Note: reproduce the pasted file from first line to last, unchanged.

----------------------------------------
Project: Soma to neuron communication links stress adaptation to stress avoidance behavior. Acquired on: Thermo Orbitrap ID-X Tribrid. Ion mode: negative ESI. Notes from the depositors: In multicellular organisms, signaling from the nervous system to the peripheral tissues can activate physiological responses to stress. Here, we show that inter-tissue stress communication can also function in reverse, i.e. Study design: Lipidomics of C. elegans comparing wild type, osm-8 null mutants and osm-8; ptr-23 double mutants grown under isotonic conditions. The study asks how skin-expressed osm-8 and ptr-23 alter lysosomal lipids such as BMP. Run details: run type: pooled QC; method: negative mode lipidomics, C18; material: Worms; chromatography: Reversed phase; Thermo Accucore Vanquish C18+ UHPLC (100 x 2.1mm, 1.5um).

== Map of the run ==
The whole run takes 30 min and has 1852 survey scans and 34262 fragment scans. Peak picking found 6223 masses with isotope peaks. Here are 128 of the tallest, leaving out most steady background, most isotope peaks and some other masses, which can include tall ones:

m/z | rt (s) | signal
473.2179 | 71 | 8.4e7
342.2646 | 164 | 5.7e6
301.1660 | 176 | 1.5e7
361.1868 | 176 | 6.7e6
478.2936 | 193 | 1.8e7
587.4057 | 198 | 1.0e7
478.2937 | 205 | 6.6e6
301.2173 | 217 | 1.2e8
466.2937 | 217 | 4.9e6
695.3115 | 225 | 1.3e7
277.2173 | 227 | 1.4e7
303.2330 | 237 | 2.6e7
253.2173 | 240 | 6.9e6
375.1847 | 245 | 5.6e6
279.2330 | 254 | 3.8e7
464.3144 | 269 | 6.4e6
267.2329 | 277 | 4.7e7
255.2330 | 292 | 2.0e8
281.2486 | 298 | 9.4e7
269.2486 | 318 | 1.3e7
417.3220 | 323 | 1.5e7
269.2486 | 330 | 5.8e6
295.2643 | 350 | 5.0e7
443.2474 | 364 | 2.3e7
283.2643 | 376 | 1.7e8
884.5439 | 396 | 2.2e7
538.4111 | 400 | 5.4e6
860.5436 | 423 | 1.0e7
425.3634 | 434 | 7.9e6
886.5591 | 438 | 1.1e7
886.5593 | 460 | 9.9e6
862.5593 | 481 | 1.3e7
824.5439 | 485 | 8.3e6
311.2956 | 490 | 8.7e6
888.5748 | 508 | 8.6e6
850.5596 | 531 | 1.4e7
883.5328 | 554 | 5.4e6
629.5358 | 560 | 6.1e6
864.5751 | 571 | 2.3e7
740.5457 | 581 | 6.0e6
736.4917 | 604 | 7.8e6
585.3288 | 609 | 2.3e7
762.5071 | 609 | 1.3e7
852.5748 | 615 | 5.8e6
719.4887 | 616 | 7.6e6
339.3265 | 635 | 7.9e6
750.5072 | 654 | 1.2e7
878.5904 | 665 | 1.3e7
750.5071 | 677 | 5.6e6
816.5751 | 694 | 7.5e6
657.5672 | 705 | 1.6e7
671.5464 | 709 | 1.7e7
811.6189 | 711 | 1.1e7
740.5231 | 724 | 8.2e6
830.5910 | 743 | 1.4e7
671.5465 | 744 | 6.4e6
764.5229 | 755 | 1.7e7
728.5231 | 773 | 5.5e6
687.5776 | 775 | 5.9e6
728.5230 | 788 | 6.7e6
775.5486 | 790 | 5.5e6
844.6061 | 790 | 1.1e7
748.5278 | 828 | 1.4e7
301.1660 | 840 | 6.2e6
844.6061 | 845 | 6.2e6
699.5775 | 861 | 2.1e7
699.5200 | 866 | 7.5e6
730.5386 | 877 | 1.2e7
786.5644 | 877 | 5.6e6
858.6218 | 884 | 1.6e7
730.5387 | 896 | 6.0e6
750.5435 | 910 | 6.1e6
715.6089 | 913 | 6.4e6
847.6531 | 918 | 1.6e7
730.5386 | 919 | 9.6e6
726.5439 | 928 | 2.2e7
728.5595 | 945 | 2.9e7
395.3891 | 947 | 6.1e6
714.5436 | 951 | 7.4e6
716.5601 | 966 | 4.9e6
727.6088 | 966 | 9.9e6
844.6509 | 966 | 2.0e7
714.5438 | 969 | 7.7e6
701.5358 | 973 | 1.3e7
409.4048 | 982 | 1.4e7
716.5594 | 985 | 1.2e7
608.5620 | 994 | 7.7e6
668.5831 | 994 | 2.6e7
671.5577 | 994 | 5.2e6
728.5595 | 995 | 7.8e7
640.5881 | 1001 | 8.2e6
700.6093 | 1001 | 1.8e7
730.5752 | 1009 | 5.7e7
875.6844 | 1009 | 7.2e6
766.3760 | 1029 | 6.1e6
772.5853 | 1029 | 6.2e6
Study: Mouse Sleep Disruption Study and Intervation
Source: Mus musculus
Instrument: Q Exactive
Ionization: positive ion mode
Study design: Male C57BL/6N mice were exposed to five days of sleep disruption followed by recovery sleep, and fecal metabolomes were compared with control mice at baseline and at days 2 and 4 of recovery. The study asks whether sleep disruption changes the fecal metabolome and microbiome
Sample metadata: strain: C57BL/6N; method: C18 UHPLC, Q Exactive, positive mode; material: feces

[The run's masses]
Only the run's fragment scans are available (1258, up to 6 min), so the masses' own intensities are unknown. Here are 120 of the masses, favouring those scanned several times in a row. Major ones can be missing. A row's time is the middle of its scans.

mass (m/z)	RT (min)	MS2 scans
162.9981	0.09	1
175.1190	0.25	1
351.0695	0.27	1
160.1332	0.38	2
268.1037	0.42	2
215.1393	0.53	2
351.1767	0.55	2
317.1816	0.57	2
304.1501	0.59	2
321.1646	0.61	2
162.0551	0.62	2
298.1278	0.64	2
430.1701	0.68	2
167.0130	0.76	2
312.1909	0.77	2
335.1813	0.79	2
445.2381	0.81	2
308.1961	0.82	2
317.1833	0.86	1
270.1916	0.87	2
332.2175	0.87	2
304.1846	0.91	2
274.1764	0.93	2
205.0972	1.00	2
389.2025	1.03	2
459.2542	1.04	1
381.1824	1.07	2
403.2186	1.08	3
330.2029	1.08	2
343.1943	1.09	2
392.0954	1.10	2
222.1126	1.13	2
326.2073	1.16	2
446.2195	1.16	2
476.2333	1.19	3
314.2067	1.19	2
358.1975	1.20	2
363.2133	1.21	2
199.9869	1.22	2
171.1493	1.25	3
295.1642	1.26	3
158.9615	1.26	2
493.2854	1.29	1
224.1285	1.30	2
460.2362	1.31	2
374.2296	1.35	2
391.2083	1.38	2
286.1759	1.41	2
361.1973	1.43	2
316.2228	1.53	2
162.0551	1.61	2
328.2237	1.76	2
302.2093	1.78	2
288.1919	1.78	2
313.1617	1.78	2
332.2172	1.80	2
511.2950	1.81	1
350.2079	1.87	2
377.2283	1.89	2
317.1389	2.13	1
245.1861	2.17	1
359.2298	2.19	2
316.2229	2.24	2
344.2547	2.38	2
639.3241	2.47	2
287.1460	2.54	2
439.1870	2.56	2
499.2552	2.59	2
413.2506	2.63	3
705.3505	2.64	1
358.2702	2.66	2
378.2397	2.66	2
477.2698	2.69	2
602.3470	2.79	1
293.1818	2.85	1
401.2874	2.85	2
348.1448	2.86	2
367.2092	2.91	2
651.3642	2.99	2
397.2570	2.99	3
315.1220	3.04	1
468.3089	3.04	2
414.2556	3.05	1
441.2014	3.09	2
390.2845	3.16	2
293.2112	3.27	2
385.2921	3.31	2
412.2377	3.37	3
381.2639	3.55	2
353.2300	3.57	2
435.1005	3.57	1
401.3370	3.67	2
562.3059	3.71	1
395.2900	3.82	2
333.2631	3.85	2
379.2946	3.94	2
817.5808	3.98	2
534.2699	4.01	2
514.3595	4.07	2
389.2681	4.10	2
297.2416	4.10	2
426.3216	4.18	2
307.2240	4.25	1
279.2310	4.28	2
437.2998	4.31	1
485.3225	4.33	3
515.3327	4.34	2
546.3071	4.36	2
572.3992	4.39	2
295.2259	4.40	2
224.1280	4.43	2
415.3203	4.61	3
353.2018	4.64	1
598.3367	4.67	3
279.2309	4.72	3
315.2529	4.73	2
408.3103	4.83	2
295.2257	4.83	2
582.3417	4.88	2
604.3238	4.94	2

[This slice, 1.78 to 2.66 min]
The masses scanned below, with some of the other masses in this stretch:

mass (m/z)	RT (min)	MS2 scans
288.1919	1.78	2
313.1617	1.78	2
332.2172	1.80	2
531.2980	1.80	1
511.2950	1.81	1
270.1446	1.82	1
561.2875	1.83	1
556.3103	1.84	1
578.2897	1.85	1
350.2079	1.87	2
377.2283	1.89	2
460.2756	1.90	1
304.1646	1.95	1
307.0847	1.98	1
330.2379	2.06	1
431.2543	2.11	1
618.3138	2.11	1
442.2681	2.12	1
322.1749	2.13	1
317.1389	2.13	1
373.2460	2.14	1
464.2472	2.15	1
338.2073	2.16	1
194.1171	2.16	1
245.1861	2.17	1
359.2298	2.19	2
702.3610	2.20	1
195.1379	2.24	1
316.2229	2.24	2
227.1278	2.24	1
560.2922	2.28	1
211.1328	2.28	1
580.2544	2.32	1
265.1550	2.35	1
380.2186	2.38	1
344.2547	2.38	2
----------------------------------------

Project: Soma to neuron communication links stress adaptation to stress avoidance behavior. Acquired on: Thermo Orbitrap ID-X Tribrid. Ion mode: negative ESI. Notes from the depositors: In multicellular organisms, signaling from the nervous system to the peripheral tissues can activate physiological responses to stress. Here, we show that inter-tissue stress communication can also function in reverse, i.e. Study design: Lipidomics of C. elegans comparing wild type, osm-8 null mutants and osm-8; ptr-23 double mutants grown under isotonic conditions. The study asks how skin-expressed osm-8 and ptr-23 alter lysosomal lipids such as BMP. Run details: run type: pooled QC; method: negative mode lipidomics, C18; material: Worms; chromatography: Reversed phase; Thermo Accucore Vanquish C18+ UHPLC (100 x 2.1mm, 1.5um).

== Map of the run ==
The whole run takes 30 min and has 1852 survey scans and 34262 fragment scans. Peak picking found 6223 masses with isotope peaks. Here are 128 of the tallest, leaving out most steady background, most isotope peaks and some other masses, which can include tall ones:

m/z | rt (s) | signal
473.2179 | 71 | 8.4e7
342.2646 | 164 | 5.7e6
301.1660 | 176 | 1.5e7
361.1868 | 176 | 6.7e6
478.2936 | 193 | 1.8e7
587.4057 | 198 | 1.0e7
478.2937 | 205 | 6.6e6
301.2173 | 217 | 1.2e8
466.2937 | 217 | 4.9e6
695.3115 | 225 | 1.3e7
277.2173 | 227 | 1.4e7
303.2330 | 237 | 2.6e7
253.2173 | 240 | 6.9e6
375.1847 | 245 | 5.6e6
279.2330 | 254 | 3.8e7
464.3144 | 269 | 6.4e6
267.2329 | 277 | 4.7e7
255.2330 | 292 | 2.0e8
281.2486 | 298 | 9.4e7
269.2486 | 318 | 1.3e7
417.3220 | 323 | 1.5e7
269.2486 | 330 | 5.8e6
295.2643 | 350 | 5.0e7
443.2474 | 364 | 2.3e7
283.2643 | 376 | 1.7e8
884.5439 | 396 | 2.2e7
538.4111 | 400 | 5.4e6
860.5436 | 423 | 1.0e7
425.3634 | 434 | 7.9e6
886.5591 | 438 | 1.1e7
886.5593 | 460 | 9.9e6
862.5593 | 481 | 1.3e7
824.5439 | 485 | 8.3e6
311.2956 | 490 | 8.7e6
888.5748 | 508 | 8.6e6
850.5596 | 531 | 1.4e7
883.5328 | 554 | 5.4e6
629.5358 | 560 | 6.1e6
864.5751 | 571 | 2.3e7
740.5457 | 581 | 6.0e6
736.4917 | 604 | 7.8e6
585.3288 | 609 | 2.3e7
762.5071 | 609 | 1.3e7
852.5748 | 615 | 5.8e6
719.4887 | 616 | 7.6e6
339.3265 | 635 | 7.9e6
750.5072 | 654 | 1.2e7
878.5904 | 665 | 1.3e7
750.5071 | 677 | 5.6e6
816.5751 | 694 | 7.5e6
657.5672 | 705 | 1.6e7
671.5464 | 709 | 1.7e7
811.6189 | 711 | 1.1e7
740.5231 | 724 | 8.2e6
830.5910 | 743 | 1.4e7
671.5465 | 744 | 6.4e6
764.5229 | 755 | 1.7e7
728.5231 | 773 | 5.5e6
687.5776 | 775 | 5.9e6
728.5230 | 788 | 6.7e6
775.5486 | 790 | 5.5e6
844.6061 | 790 | 1.1e7
748.5278 | 828 | 1.4e7
301.1660 | 840 | 6.2e6
844.6061 | 845 | 6.2e6
699.5775 | 861 | 2.1e7
699.5200 | 866 | 7.5e6
730.5386 | 877 | 1.2e7
786.5644 | 877 | 5.6e6
858.6218 | 884 | 1.6e7
730.5387 | 896 | 6.0e6
750.5435 | 910 | 6.1e6
715.6089 | 913 | 6.4e6
847.6531 | 918 | 1.6e7
730.5386 | 919 | 9.6e6
726.5439 | 928 | 2.2e7
728.5595 | 945 | 2.9e7
395.3891 | 947 | 6.1e6
714.5436 | 951 | 7.4e6
716.5601 | 966 | 4.9e6
727.6088 | 966 | 9.9e6
844.6509 | 966 | 2.0e7
714.5438 | 969 | 7.7e6
701.5358 | 973 | 1.3e7
409.4048 | 982 | 1.4e7
716.5594 | 985 | 1.2e7
608.5620 | 994 | 7.7e6
668.5831 | 994 | 2.6e7
671.5577 | 994 | 5.2e6
728.5595 | 995 | 7.8e7
640.5881 | 1001 | 8.2e6
700.6093 | 1001 | 1.8e7
730.5752 | 1009 | 5.7e7
875.6844 | 1009 | 7.2e6
766.3760 | 1029 | 6.1e6
772.5853 | 1029 | 6.2e6
Study: Mouse Sleep Disruption Study and Intervation
Source: Mus musculus
Instrument: Q Exactive
Ionization: positive ion mode
Study design: Male C57BL/6N mice were exposed to five days of sleep disruption followed by recovery sleep, and fecal metabolomes were compared with control mice at baseline and at days 2 and 4 of recovery. The study asks whether sleep disruption changes the fecal metabolome and microbiome
Sample metadata: strain: C57BL/6N; method: C18 UHPLC, Q Exactive, positive mode; material: feces

[The run's masses]
Only the run's fragment scans are available (1258, up to 6 min), so the masses' own intensities are unknown. Here are 120 of the masses, favouring those scanned several times in a row. Major ones can be missing. A row's time is the middle of its scans.

mass (m/z)	RT (min)	MS2 scans
162.9981	0.09	1
175.1190	0.25	1
351.0695	0.27	1
160.1332	0.38	2
268.1037	0.42	2
215.1393	0.53	2
351.1767	0.55	2
317.1816	0.57	2
304.1501	0.59	2
321.1646	0.61	2
162.0551	0.62	2
298.1278	0.64	2
430.1701	0.68	2
167.0130	0.76	2
312.1909	0.77	2
335.1813	0.79	2
445.2381	0.81	2
308.1961	0.82	2
317.1833	0.86	1
270.1916	0.87	2
332.2175	0.87	2
304.1846	0.91	2
274.1764	0.93	2
205.0972	1.00	2
389.2025	1.03	2
459.2542	1.04	1
381.1824	1.07	2
403.2186	1.08	3
330.2029	1.08	2
343.1943	1.09	2
392.0954	1.10	2
222.1126	1.13	2
326.2073	1.16	2
446.2195	1.16	2
476.2333	1.19	3
314.2067	1.19	2
358.1975	1.20	2
363.2133	1.21	2
199.9869	1.22	2
171.1493	1.25	3
295.1642	1.26	3
158.9615	1.26	2
493.2854	1.29	1
224.1285	1.30	2
460.2362	1.31	2
374.2296	1.35	2
391.2083	1.38	2
286.1759	1.41	2
361.1973	1.43	2
316.2228	1.53	2
162.0551	1.61	2
328.2237	1.76	2
302.2093	1.78	2
288.1919	1.78	2
313.1617	1.78	2
332.2172	1.80	2
511.2950	1.81	1
350.2079	1.87	2
377.2283	1.89	2
317.1389	2.13	1
245.1861	2.17	1
359.2298	2.19	2
316.2229	2.24	2
344.2547	2.38	2
639.3241	2.47	2
287.1460	2.54	2
439.1870	2.56	2
499.2552	2.59	2
413.2506	2.63	3
705.3505	2.64	1
358.2702	2.66	2
378.2397	2.66	2
477.2698	2.69	2
602.3470	2.79	1
293.1818	2.85	1
401.2874	2.85	2
348.1448	2.86	2
367.2092	2.91	2
651.3642	2.99	2
397.2570	2.99	3
315.1220	3.04	1
468.3089	3.04	2
414.2556	3.05	1
441.2014	3.09	2
390.2845	3.16	2
293.2112	3.27	2
385.2921	3.31	2
412.2377	3.37	3
381.2639	3.55	2
353.2300	3.57	2
435.1005	3.57	1
401.3370	3.67	2
562.3059	3.71	1
395.2900	3.82	2
333.2631	3.85	2
379.2946	3.94	2
817.5808	3.98	2
534.2699	4.01	2
514.3595	4.07	2
389.2681	4.10	2
297.2416	4.10	2
426.3216	4.18	2
307.2240	4.25	1
279.2310	4.28	2
437.2998	4.31	1
485.3225	4.33	3
515.3327	4.34	2
546.3071	4.36	2
572.3992	4.39	2
295.2259	4.40	2
224.1280	4.43	2
415.3203	4.61	3
353.2018	4.64	1
598.3367	4.67	3
279.2309	4.72	3
315.2529	4.73	2
408.3103	4.83	2
295.2257	4.83	2
582.3417	4.88	2
604.3238	4.94	2

[This slice, 1.78 to 2.66 min]
The masses scanned below, with some of the other masses in this stretch:

mass (m/z)	RT (min)	MS2 scans
288.1919	1.78	2
313.1617	1.78	2
332.2172	1.80	2
531.2980	1.80	1
511.2950	1.81	1
270.1446	1.82	1
561.2875	1.83	1
556.3103	1.84	1
578.2897	1.85	1
350.2079	1.87	2
377.2283	1.89	2
460.2756	1.90	1
304.1646	1.95	1
307.0847	1.98	1
330.2379	2.06	1
431.2543	2.11	1
618.3138	2.11	1
442.2681	2.12	1
322.1749	2.13	1
317.1389	2.13	1
373.2460	2.14	1
464.2472	2.15	1
338.2073	2.16	1
194.1171	2.16	1
245.1861	2.17	1
359.2298	2.19	2
702.3610	2.20	1
195.1379	2.24	1
316.2229	2.24	2
227.1278	2.24	1
560.2922	2.28	1
211.1328	2.28	1
580.2544	2.32	1
265.1550	2.35	1
380.2186	2.38	1
344.2547	2.38	2